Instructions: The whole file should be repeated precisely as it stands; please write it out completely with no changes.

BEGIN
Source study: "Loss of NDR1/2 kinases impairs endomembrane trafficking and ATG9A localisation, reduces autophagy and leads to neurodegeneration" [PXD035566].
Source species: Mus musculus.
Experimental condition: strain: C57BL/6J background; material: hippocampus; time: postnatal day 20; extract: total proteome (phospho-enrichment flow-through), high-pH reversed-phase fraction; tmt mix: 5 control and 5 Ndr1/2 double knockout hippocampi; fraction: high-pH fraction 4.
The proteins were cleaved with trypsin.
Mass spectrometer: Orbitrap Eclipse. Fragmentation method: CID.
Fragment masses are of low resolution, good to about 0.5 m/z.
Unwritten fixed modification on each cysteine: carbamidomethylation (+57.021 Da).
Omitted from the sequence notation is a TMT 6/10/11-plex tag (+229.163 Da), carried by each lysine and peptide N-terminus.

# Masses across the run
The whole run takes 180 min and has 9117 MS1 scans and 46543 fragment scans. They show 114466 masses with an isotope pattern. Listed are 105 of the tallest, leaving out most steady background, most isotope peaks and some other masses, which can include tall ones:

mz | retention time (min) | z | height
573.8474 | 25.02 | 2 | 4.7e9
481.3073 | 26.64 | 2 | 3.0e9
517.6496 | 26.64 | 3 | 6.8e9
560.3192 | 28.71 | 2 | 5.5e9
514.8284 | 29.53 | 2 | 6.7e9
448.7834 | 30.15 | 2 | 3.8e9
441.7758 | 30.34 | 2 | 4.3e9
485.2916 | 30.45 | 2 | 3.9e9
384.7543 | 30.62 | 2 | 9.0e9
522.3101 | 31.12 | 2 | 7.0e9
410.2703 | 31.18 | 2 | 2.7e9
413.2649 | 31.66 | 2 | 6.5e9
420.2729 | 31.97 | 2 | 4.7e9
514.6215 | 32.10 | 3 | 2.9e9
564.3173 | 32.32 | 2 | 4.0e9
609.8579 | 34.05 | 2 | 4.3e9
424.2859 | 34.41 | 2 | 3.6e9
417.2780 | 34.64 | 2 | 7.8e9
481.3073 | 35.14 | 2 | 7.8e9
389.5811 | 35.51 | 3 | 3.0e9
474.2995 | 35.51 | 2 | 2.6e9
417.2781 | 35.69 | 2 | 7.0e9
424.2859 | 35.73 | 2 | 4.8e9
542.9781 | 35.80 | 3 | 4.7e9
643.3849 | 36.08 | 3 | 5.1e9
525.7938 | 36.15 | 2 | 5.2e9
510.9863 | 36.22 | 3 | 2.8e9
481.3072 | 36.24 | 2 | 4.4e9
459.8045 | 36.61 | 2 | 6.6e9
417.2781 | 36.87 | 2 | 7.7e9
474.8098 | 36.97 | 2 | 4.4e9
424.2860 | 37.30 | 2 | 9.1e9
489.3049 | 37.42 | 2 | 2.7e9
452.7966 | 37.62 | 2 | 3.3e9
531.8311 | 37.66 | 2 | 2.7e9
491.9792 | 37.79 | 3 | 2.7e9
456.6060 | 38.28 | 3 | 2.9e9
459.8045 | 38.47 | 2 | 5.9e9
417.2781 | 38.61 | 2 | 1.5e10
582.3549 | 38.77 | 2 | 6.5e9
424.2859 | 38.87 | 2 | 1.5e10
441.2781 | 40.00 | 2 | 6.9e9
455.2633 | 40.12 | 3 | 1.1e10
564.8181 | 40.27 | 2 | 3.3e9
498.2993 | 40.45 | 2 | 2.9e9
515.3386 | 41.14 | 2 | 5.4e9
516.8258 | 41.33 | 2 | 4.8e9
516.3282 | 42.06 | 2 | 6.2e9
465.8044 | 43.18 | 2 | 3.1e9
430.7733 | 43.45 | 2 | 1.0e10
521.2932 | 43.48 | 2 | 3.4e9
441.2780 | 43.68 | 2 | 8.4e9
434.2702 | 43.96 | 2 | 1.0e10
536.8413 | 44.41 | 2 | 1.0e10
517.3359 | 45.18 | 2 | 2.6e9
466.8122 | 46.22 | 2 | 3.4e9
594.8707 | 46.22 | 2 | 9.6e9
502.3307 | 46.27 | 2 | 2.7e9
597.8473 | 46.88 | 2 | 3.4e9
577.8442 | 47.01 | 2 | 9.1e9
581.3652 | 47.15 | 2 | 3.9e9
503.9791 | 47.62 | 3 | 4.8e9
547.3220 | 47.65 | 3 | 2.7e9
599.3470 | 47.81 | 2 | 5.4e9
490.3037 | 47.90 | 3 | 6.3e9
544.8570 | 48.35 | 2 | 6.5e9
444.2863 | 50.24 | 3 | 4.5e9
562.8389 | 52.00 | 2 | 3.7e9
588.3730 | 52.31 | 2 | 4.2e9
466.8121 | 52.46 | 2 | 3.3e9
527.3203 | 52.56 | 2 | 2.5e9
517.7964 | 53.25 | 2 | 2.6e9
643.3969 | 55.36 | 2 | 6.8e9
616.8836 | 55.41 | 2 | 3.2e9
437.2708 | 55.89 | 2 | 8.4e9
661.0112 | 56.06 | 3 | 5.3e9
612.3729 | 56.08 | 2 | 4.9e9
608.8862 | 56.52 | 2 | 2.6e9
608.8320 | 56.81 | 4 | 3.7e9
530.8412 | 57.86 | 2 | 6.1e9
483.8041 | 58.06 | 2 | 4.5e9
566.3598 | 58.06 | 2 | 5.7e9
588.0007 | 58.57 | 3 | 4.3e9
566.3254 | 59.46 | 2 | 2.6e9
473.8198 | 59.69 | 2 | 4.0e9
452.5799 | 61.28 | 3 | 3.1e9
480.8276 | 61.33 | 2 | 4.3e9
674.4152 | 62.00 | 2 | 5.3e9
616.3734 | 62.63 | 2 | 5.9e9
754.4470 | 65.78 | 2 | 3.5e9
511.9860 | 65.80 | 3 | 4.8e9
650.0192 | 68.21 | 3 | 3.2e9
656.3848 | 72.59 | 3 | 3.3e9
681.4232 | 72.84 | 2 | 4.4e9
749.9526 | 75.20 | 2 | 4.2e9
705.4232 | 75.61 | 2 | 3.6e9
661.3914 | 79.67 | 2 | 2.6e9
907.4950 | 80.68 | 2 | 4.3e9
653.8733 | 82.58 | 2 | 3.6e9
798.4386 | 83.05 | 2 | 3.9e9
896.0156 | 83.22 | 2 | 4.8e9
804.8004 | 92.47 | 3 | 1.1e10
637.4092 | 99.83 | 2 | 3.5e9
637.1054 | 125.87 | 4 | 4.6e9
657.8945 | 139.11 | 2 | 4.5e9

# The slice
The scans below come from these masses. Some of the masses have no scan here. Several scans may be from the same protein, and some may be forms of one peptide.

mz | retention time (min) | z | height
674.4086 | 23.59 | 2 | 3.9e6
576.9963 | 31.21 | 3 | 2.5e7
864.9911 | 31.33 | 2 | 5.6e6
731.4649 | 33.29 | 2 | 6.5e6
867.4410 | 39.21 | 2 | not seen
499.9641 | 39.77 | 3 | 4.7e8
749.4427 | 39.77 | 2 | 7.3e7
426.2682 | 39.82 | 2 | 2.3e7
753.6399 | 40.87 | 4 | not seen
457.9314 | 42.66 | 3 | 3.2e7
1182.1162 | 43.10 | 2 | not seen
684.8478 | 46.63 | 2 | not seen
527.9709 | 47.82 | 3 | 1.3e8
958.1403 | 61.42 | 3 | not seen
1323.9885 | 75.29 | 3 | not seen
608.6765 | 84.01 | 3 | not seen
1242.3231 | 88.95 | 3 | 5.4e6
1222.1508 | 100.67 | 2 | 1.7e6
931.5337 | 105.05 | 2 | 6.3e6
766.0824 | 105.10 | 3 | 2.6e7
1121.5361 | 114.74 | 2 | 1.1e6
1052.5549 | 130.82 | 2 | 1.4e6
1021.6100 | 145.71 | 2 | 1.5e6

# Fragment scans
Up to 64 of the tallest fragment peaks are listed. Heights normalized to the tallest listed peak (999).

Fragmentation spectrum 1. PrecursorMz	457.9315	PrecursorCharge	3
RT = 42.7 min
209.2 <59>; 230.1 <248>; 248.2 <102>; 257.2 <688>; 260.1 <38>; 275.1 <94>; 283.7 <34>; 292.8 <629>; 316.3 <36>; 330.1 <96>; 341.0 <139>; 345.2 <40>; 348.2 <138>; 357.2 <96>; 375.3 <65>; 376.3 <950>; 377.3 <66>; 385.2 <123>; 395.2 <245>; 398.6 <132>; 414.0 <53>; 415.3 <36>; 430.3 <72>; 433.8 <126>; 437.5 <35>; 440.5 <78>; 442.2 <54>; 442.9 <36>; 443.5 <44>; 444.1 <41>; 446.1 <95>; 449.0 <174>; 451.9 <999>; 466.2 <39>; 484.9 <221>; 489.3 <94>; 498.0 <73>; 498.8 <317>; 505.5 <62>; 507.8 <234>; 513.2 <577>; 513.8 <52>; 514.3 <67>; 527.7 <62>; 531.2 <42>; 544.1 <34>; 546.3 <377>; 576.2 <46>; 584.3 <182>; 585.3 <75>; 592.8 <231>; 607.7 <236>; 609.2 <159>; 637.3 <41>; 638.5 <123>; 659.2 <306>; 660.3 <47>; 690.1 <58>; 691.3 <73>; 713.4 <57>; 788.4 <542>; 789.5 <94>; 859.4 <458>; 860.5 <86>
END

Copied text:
Source study: "Loss of NDR1/2 kinases impairs endomembrane trafficking and ATG9A localisation, reduces autophagy and leads to neurodegeneration" [PXD035566].
Source species: Mus musculus.
Experimental condition: strain: C57BL/6J background; material: hippocampus; time: postnatal day 20; extract: total proteome (phospho-enrichment flow-through), high-pH reversed-phase fraction; tmt mix: 5 control and 5 Ndr1/2 double knockout hippocampi; fraction: high-pH fraction 4.
The proteins were cleaved with trypsin.
Mass spectrometer: Orbitrap Eclipse. Fragmentation method: CID.
Fragment masses are of low resolution, good to about 0.5 m/z.
Unwritten fixed modification on each cysteine: carbamidomethylation (+57.021 Da).
Omitted from the sequence notation is a TMT 6/10/11-plex tag (+229.163 Da), carried by each lysine and peptide N-terminus.

# Masses across the run
The whole run takes 180 min and has 9117 MS1 scans and 46543 fragment scans. They show 114466 masses with an isotope pattern. Listed are 105 of the tallest, leaving out most steady background, most isotope peaks and some other masses, which can include tall ones:

mz | retention time (min) | z | height
573.8474 | 25.02 | 2 | 4.7e9
481.3073 | 26.64 | 2 | 3.0e9
517.6496 | 26.64 | 3 | 6.8e9
560.3192 | 28.71 | 2 | 5.5e9
514.8284 | 29.53 | 2 | 6.7e9
448.7834 | 30.15 | 2 | 3.8e9
441.7758 | 30.34 | 2 | 4.3e9
485.2916 | 30.45 | 2 | 3.9e9
384.7543 | 30.62 | 2 | 9.0e9
522.3101 | 31.12 | 2 | 7.0e9
410.2703 | 31.18 | 2 | 2.7e9
413.2649 | 31.66 | 2 | 6.5e9
420.2729 | 31.97 | 2 | 4.7e9
514.6215 | 32.10 | 3 | 2.9e9
564.3173 | 32.32 | 2 | 4.0e9
609.8579 | 34.05 | 2 | 4.3e9
424.2859 | 34.41 | 2 | 3.6e9
417.2780 | 34.64 | 2 | 7.8e9
481.3073 | 35.14 | 2 | 7.8e9
389.5811 | 35.51 | 3 | 3.0e9
474.2995 | 35.51 | 2 | 2.6e9
417.2781 | 35.69 | 2 | 7.0e9
424.2859 | 35.73 | 2 | 4.8e9
542.9781 | 35.80 | 3 | 4.7e9
643.3849 | 36.08 | 3 | 5.1e9
525.7938 | 36.15 | 2 | 5.2e9
510.9863 | 36.22 | 3 | 2.8e9
481.3072 | 36.24 | 2 | 4.4e9
459.8045 | 36.61 | 2 | 6.6e9
417.2781 | 36.87 | 2 | 7.7e9
474.8098 | 36.97 | 2 | 4.4e9
424.2860 | 37.30 | 2 | 9.1e9
489.3049 | 37.42 | 2 | 2.7e9
452.7966 | 37.62 | 2 | 3.3e9
531.8311 | 37.66 | 2 | 2.7e9
491.9792 | 37.79 | 3 | 2.7e9
456.6060 | 38.28 | 3 | 2.9e9
459.8045 | 38.47 | 2 | 5.9e9
417.2781 | 38.61 | 2 | 1.5e10
582.3549 | 38.77 | 2 | 6.5e9
424.2859 | 38.87 | 2 | 1.5e10
441.2781 | 40.00 | 2 | 6.9e9
455.2633 | 40.12 | 3 | 1.1e10
564.8181 | 40.27 | 2 | 3.3e9
498.2993 | 40.45 | 2 | 2.9e9
515.3386 | 41.14 | 2 | 5.4e9
516.8258 | 41.33 | 2 | 4.8e9
516.3282 | 42.06 | 2 | 6.2e9
465.8044 | 43.18 | 2 | 3.1e9
430.7733 | 43.45 | 2 | 1.0e10
521.2932 | 43.48 | 2 | 3.4e9
441.2780 | 43.68 | 2 | 8.4e9
434.2702 | 43.96 | 2 | 1.0e10
536.8413 | 44.41 | 2 | 1.0e10
517.3359 | 45.18 | 2 | 2.6e9
466.8122 | 46.22 | 2 | 3.4e9
594.8707 | 46.22 | 2 | 9.6e9
502.3307 | 46.27 | 2 | 2.7e9
597.8473 | 46.88 | 2 | 3.4e9
577.8442 | 47.01 | 2 | 9.1e9
581.3652 | 47.15 | 2 | 3.9e9
503.9791 | 47.62 | 3 | 4.8e9
547.3220 | 47.65 | 3 | 2.7e9
599.3470 | 47.81 | 2 | 5.4e9
490.3037 | 47.90 | 3 | 6.3e9
544.8570 | 48.35 | 2 | 6.5e9
444.2863 | 50.24 | 3 | 4.5e9
562.8389 | 52.00 | 2 | 3.7e9
588.3730 | 52.31 | 2 | 4.2e9
466.8121 | 52.46 | 2 | 3.3e9
527.3203 | 52.56 | 2 | 2.5e9
517.7964 | 53.25 | 2 | 2.6e9
643.3969 | 55.36 | 2 | 6.8e9
616.8836 | 55.41 | 2 | 3.2e9
437.2708 | 55.89 | 2 | 8.4e9
661.0112 | 56.06 | 3 | 5.3e9
612.3729 | 56.08 | 2 | 4.9e9
608.8862 | 56.52 | 2 | 2.6e9
608.8320 | 56.81 | 4 | 3.7e9
530.8412 | 57.86 | 2 | 6.1e9
483.8041 | 58.06 | 2 | 4.5e9
566.3598 | 58.06 | 2 | 5.7e9
588.0007 | 58.57 | 3 | 4.3e9
566.3254 | 59.46 | 2 | 2.6e9
473.8198 | 59.69 | 2 | 4.0e9
452.5799 | 61.28 | 3 | 3.1e9
480.8276 | 61.33 | 2 | 4.3e9
674.4152 | 62.00 | 2 | 5.3e9
616.3734 | 62.63 | 2 | 5.9e9
754.4470 | 65.78 | 2 | 3.5e9
511.9860 | 65.80 | 3 | 4.8e9
650.0192 | 68.21 | 3 | 3.2e9
656.3848 | 72.59 | 3 | 3.3e9
681.4232 | 72.84 | 2 | 4.4e9
749.9526 | 75.20 | 2 | 4.2e9
705.4232 | 75.61 | 2 | 3.6e9
661.3914 | 79.67 | 2 | 2.6e9
907.4950 | 80.68 | 2 | 4.3e9
653.8733 | 82.58 | 2 | 3.6e9
798.4386 | 83.05 | 2 | 3.9e9
896.0156 | 83.22 | 2 | 4.8e9
804.8004 | 92.47 | 3 | 1.1e10
637.4092 | 99.83 | 2 | 3.5e9
637.1054 | 125.87 | 4 | 4.6e9
657.8945 | 139.11 | 2 | 4.5e9

# The slice
The scans below come from these masses. Some of the masses have no scan here. Several scans may be from the same protein, and some may be forms of one peptide.

mz | retention time (min) | z | height
674.4086 | 23.59 | 2 | 3.9e6
576.9963 | 31.21 | 3 | 2.5e7
864.9911 | 31.33 | 2 | 5.6e6
731.4649 | 33.29 | 2 | 6.5e6
867.4410 | 39.21 | 2 | not seen
499.9641 | 39.77 | 3 | 4.7e8
749.4427 | 39.77 | 2 | 7.3e7
426.2682 | 39.82 | 2 | 2.3e7
753.6399 | 40.87 | 4 | not seen
457.9314 | 42.66 | 3 | 3.2e7
1182.1162 | 43.10 | 2 | not seen
684.8478 | 46.63 | 2 | not seen
527.9709 | 47.82 | 3 | 1.3e8
958.1403 | 61.42 | 3 | not seen
1323.9885 | 75.29 | 3 | not seen
608.6765 | 84.01 | 3 | not seen
1242.3231 | 88.95 | 3 | 5.4e6
1222.1508 | 100.67 | 2 | 1.7e6
931.5337 | 105.05 | 2 | 6.3e6
766.0824 | 105.10 | 3 | 2.6e7
1121.5361 | 114.74 | 2 | 1.1e6
1052.5549 | 130.82 | 2 | 1.4e6
1021.6100 | 145.71 | 2 | 1.5e6

# Fragment scans
Up to 64 of the tallest fragment peaks are listed. Heights normalized to the tallest listed peak (999).

Fragmentation spectrum 1. PrecursorMz	457.9315	PrecursorCharge	3
RT = 42.7 min
209.2 <59>; 230.1 <248>; 248.2 <102>; 257.2 <688>; 260.1 <38>; 275.1 <94>; 283.7 <34>; 292.8 <629>; 316.3 <36>; 330.1 <96>; 341.0 <139>; 345.2 <40>; 348.2 <138>; 357.2 <96>; 375.3 <65>; 376.3 <950>; 377.3 <66>; 385.2 <123>; 395.2 <245>; 398.6 <132>; 414.0 <53>; 415.3 <36>; 430.3 <72>; 433.8 <126>; 437.5 <35>; 440.5 <78>; 442.2 <54>; 442.9 <36>; 443.5 <44>; 444.1 <41>; 446.1 <95>; 449.0 <174>; 451.9 <999>; 466.2 <39>; 484.9 <221>; 489.3 <94>; 498.0 <73>; 498.8 <317>; 505.5 <62>; 507.8 <234>; 513.2 <577>; 513.8 <52>; 514.3 <67>; 527.7 <62>; 531.2 <42>; 544.1 <34>; 546.3 <377>; 576.2 <46>; 584.3 <182>; 585.3 <75>; 592.8 <231>; 607.7 <236>; 609.2 <159>; 637.3 <41>; 638.5 <123>; 659.2 <306>; 660.3 <47>; 690.1 <58>; 691.3 <73>; 713.4 <57>; 788.4 <542>; 789.5 <94>; 859.4 <458>; 860.5 <86>